Jeff Nichols customarily employs genre elements nimbly and cleverly, as mechanisms to expand his storytelling and symbolism rather than to fence them in with conventions. Mud‘s weakness is that the genre elements, namely those of the coming-of-age tale and the slow-burn crime thriller, begin to take over, becoming the defacto raison d’être instead of a tool to suggest truer meanings. McConaughey should take over this movie that bears his character’s name, and had it come a little later in the resurgent period of his career known as the McConaissance, perhaps he would have. But he seems tentative and a little unsure as Mud, unwilling or unable to summon the rogue energy that this backwoods fugitive charmer seems to demand, the masculine flame that attracts the boys and Ellis in particular (Sheridan shows particular promise here, which he has yet to really fulfill as he grows into adulthood).

Sam Shephard – as Ellis’ cross-river neighbour, a mysterious former Marine sniper and father figure to Mud – does more of that lifting, straining imperceptively to bestow the film’s putative anti-hero with an attractive badass aura (his mere presence seems to be more than half the point, intertextually connecting Nichols’ work by associative suggestion to Shephard’s acclaimed playwriting and its influential depiction of a constricting rural America). On the female side of the acting ledger, Witherspoon, mostly holed up and threatened in a motel room, isn’t given enough to do, nor is the generally superb Sarah Paulson as Ellis’ mom, who is separating from his father (Ray McKinnon). Michael Shannon, who has been in all of Nichols’ films, plays Neckbone’s scavenger-diver uncle and guardian, spends half of his scenes with an almost comically oversized diving helmet sitting on his shoulders, resembling a clunky robot from a 1950s sci-fi B-movie.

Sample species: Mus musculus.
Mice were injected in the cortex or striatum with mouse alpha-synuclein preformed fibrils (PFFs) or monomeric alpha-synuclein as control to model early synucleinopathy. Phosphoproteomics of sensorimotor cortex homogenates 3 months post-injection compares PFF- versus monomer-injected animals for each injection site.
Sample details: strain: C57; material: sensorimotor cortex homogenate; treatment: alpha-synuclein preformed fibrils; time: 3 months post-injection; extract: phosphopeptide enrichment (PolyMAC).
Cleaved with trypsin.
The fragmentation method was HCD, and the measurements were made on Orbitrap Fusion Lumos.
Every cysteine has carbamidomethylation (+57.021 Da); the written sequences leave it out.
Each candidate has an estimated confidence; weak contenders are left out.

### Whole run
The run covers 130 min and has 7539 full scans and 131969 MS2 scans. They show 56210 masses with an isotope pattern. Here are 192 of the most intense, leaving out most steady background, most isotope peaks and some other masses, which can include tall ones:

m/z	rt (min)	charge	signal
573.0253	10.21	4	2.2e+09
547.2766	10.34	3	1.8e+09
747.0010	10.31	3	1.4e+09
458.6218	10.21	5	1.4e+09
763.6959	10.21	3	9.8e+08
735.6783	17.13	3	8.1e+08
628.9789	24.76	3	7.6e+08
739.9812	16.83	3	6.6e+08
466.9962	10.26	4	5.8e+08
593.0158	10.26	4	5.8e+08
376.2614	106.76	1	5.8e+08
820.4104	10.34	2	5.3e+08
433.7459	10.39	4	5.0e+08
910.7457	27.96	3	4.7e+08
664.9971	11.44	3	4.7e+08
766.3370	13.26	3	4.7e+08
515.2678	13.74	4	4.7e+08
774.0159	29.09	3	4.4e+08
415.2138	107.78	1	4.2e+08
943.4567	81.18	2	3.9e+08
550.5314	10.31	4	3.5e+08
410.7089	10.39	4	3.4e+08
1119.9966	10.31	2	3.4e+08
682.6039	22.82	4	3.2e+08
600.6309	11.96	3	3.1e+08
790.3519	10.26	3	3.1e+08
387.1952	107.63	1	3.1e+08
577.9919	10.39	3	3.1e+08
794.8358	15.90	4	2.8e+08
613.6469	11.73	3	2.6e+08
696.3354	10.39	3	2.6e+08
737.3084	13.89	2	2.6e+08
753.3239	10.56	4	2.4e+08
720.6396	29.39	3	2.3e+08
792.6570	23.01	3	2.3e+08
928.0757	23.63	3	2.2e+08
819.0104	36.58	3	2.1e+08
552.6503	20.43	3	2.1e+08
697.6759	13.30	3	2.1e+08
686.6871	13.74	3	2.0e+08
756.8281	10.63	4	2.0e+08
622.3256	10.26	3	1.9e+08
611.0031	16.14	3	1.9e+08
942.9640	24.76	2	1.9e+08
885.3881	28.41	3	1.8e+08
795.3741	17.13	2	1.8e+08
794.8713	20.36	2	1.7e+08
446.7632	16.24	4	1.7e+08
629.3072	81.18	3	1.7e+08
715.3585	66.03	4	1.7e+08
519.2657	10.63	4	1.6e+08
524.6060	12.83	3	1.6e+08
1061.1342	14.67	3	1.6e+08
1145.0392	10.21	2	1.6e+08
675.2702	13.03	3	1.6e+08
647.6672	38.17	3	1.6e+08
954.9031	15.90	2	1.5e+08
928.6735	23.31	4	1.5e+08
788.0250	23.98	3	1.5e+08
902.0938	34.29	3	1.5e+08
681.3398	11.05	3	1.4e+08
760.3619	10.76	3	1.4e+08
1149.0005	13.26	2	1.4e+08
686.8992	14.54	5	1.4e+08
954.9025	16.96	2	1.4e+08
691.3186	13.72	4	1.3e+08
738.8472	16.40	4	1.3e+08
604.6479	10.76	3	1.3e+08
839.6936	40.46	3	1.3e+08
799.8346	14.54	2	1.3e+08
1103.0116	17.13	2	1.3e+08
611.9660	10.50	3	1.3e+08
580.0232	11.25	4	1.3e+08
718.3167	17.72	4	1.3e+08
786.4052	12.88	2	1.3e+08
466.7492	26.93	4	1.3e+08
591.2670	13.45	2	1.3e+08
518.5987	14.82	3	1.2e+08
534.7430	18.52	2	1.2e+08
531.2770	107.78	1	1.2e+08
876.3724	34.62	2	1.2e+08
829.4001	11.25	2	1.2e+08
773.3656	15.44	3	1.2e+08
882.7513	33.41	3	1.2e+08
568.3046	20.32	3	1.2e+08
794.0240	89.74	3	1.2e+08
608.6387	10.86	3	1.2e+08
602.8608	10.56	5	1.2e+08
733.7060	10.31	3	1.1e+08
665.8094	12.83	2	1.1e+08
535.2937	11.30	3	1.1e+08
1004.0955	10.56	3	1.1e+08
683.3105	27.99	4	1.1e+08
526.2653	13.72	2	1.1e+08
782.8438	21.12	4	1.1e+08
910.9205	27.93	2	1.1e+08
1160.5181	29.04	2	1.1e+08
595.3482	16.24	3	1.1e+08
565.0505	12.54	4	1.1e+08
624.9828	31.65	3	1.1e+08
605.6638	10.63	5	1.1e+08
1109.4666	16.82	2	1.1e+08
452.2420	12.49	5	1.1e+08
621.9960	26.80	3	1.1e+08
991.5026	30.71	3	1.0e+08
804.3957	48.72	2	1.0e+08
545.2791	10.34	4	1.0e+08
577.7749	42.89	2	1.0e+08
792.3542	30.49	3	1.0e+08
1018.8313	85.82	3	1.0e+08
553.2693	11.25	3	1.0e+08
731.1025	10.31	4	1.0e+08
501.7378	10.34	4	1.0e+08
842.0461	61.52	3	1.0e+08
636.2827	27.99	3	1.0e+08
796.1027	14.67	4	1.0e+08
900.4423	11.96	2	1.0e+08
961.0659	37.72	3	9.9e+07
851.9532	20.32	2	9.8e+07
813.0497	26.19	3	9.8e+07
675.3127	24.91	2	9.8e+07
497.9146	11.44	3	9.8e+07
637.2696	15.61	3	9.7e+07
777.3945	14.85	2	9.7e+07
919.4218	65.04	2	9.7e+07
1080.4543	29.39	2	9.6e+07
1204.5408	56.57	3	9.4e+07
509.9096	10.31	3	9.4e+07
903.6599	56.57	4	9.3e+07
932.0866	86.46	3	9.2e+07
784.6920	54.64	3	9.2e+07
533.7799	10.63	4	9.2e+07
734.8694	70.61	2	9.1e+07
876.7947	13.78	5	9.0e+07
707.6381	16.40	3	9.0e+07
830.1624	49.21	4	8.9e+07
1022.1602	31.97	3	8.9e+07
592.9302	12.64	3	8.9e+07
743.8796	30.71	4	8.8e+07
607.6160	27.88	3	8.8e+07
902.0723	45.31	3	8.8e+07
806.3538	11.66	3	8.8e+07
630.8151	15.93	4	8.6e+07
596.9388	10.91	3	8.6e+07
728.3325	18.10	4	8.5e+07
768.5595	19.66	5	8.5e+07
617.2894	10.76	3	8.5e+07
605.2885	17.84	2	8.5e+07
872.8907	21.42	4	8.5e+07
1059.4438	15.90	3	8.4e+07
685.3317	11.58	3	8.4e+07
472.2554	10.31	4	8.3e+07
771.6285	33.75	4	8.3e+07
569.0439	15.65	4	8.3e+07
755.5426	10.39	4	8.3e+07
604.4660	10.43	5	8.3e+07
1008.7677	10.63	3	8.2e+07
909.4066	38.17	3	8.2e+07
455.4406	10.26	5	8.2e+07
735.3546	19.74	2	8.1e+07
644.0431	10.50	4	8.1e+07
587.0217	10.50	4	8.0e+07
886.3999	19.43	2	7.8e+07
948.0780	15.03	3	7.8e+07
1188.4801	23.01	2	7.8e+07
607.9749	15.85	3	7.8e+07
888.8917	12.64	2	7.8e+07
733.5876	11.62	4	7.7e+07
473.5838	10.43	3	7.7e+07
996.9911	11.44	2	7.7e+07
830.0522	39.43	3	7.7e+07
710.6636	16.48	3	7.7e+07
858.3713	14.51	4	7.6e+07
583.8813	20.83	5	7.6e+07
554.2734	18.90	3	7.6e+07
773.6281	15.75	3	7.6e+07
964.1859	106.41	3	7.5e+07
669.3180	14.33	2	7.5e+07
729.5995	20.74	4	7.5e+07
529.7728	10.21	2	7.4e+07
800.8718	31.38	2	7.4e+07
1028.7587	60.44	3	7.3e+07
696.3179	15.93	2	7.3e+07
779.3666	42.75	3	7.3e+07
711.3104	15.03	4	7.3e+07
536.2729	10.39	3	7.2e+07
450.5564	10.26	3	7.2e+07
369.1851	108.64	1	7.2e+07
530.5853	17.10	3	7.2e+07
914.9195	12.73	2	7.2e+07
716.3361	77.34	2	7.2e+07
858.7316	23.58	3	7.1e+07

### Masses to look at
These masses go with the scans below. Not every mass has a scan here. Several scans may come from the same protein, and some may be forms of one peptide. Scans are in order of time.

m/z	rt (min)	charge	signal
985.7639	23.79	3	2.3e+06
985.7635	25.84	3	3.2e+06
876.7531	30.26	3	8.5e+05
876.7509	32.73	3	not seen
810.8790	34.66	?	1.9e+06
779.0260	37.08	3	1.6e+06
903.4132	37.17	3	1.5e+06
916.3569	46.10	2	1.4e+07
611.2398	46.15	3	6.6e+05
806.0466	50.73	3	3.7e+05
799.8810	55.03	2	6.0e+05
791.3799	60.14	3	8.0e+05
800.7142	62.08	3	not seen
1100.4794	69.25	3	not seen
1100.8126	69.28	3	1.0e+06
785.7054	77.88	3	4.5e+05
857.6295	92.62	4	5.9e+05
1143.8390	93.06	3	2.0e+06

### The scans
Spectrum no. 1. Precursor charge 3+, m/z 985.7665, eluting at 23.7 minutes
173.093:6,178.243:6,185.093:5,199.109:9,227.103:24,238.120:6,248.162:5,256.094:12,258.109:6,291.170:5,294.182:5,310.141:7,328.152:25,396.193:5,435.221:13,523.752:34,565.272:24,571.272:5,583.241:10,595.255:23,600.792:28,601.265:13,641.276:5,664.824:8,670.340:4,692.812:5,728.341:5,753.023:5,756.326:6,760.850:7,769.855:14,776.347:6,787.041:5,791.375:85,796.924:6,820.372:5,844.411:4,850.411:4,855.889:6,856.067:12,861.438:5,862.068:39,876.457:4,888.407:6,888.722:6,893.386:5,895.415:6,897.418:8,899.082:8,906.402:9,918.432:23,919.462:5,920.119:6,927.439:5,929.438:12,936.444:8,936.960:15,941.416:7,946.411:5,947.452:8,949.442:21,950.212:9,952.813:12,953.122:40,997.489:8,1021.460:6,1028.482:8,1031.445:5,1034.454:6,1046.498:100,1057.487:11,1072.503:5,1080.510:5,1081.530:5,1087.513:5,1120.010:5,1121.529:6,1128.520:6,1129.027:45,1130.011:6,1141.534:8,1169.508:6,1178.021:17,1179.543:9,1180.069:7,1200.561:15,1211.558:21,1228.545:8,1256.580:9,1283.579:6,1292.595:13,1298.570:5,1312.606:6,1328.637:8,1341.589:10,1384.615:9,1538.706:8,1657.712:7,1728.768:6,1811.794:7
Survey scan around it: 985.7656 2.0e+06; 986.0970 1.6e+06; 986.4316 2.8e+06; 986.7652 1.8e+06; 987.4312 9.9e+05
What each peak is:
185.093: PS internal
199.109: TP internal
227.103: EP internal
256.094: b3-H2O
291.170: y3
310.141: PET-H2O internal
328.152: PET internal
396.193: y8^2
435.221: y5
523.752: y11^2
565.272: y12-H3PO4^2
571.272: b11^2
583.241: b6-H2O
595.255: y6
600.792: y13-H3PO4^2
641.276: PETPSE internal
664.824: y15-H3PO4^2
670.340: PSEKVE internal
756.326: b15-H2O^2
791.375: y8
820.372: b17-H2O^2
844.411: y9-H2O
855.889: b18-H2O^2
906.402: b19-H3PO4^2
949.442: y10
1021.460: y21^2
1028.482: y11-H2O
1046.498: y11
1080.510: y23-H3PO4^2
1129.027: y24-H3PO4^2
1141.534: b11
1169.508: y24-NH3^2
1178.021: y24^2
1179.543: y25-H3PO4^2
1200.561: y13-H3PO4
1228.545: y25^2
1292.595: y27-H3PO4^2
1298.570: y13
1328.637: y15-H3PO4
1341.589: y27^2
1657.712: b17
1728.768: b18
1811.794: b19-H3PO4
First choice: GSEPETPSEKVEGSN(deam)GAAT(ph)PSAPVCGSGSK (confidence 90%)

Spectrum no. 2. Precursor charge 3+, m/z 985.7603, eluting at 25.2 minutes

Bizarre, seemingly unreal touches like this dot Mud‘s portrait of a weary current South. Nichols (also the film’s screenwriter) combines such heightened details with romance, intrigue, and adventure, or at least their deluded suggestion. But his heart and soul, as with all of his films, is in the worn-out grind of quotidian Southern life, the hazy sweat of the toil of low-key struggle and survival. Mud dwells on the depiction of that reality with the ambition of art but the intermittent result of tedium. How odd, that this more superficially realist film has considerably less metaphorical heft than the director’s less strictly realistic films. Yet how perfectly understandable as well.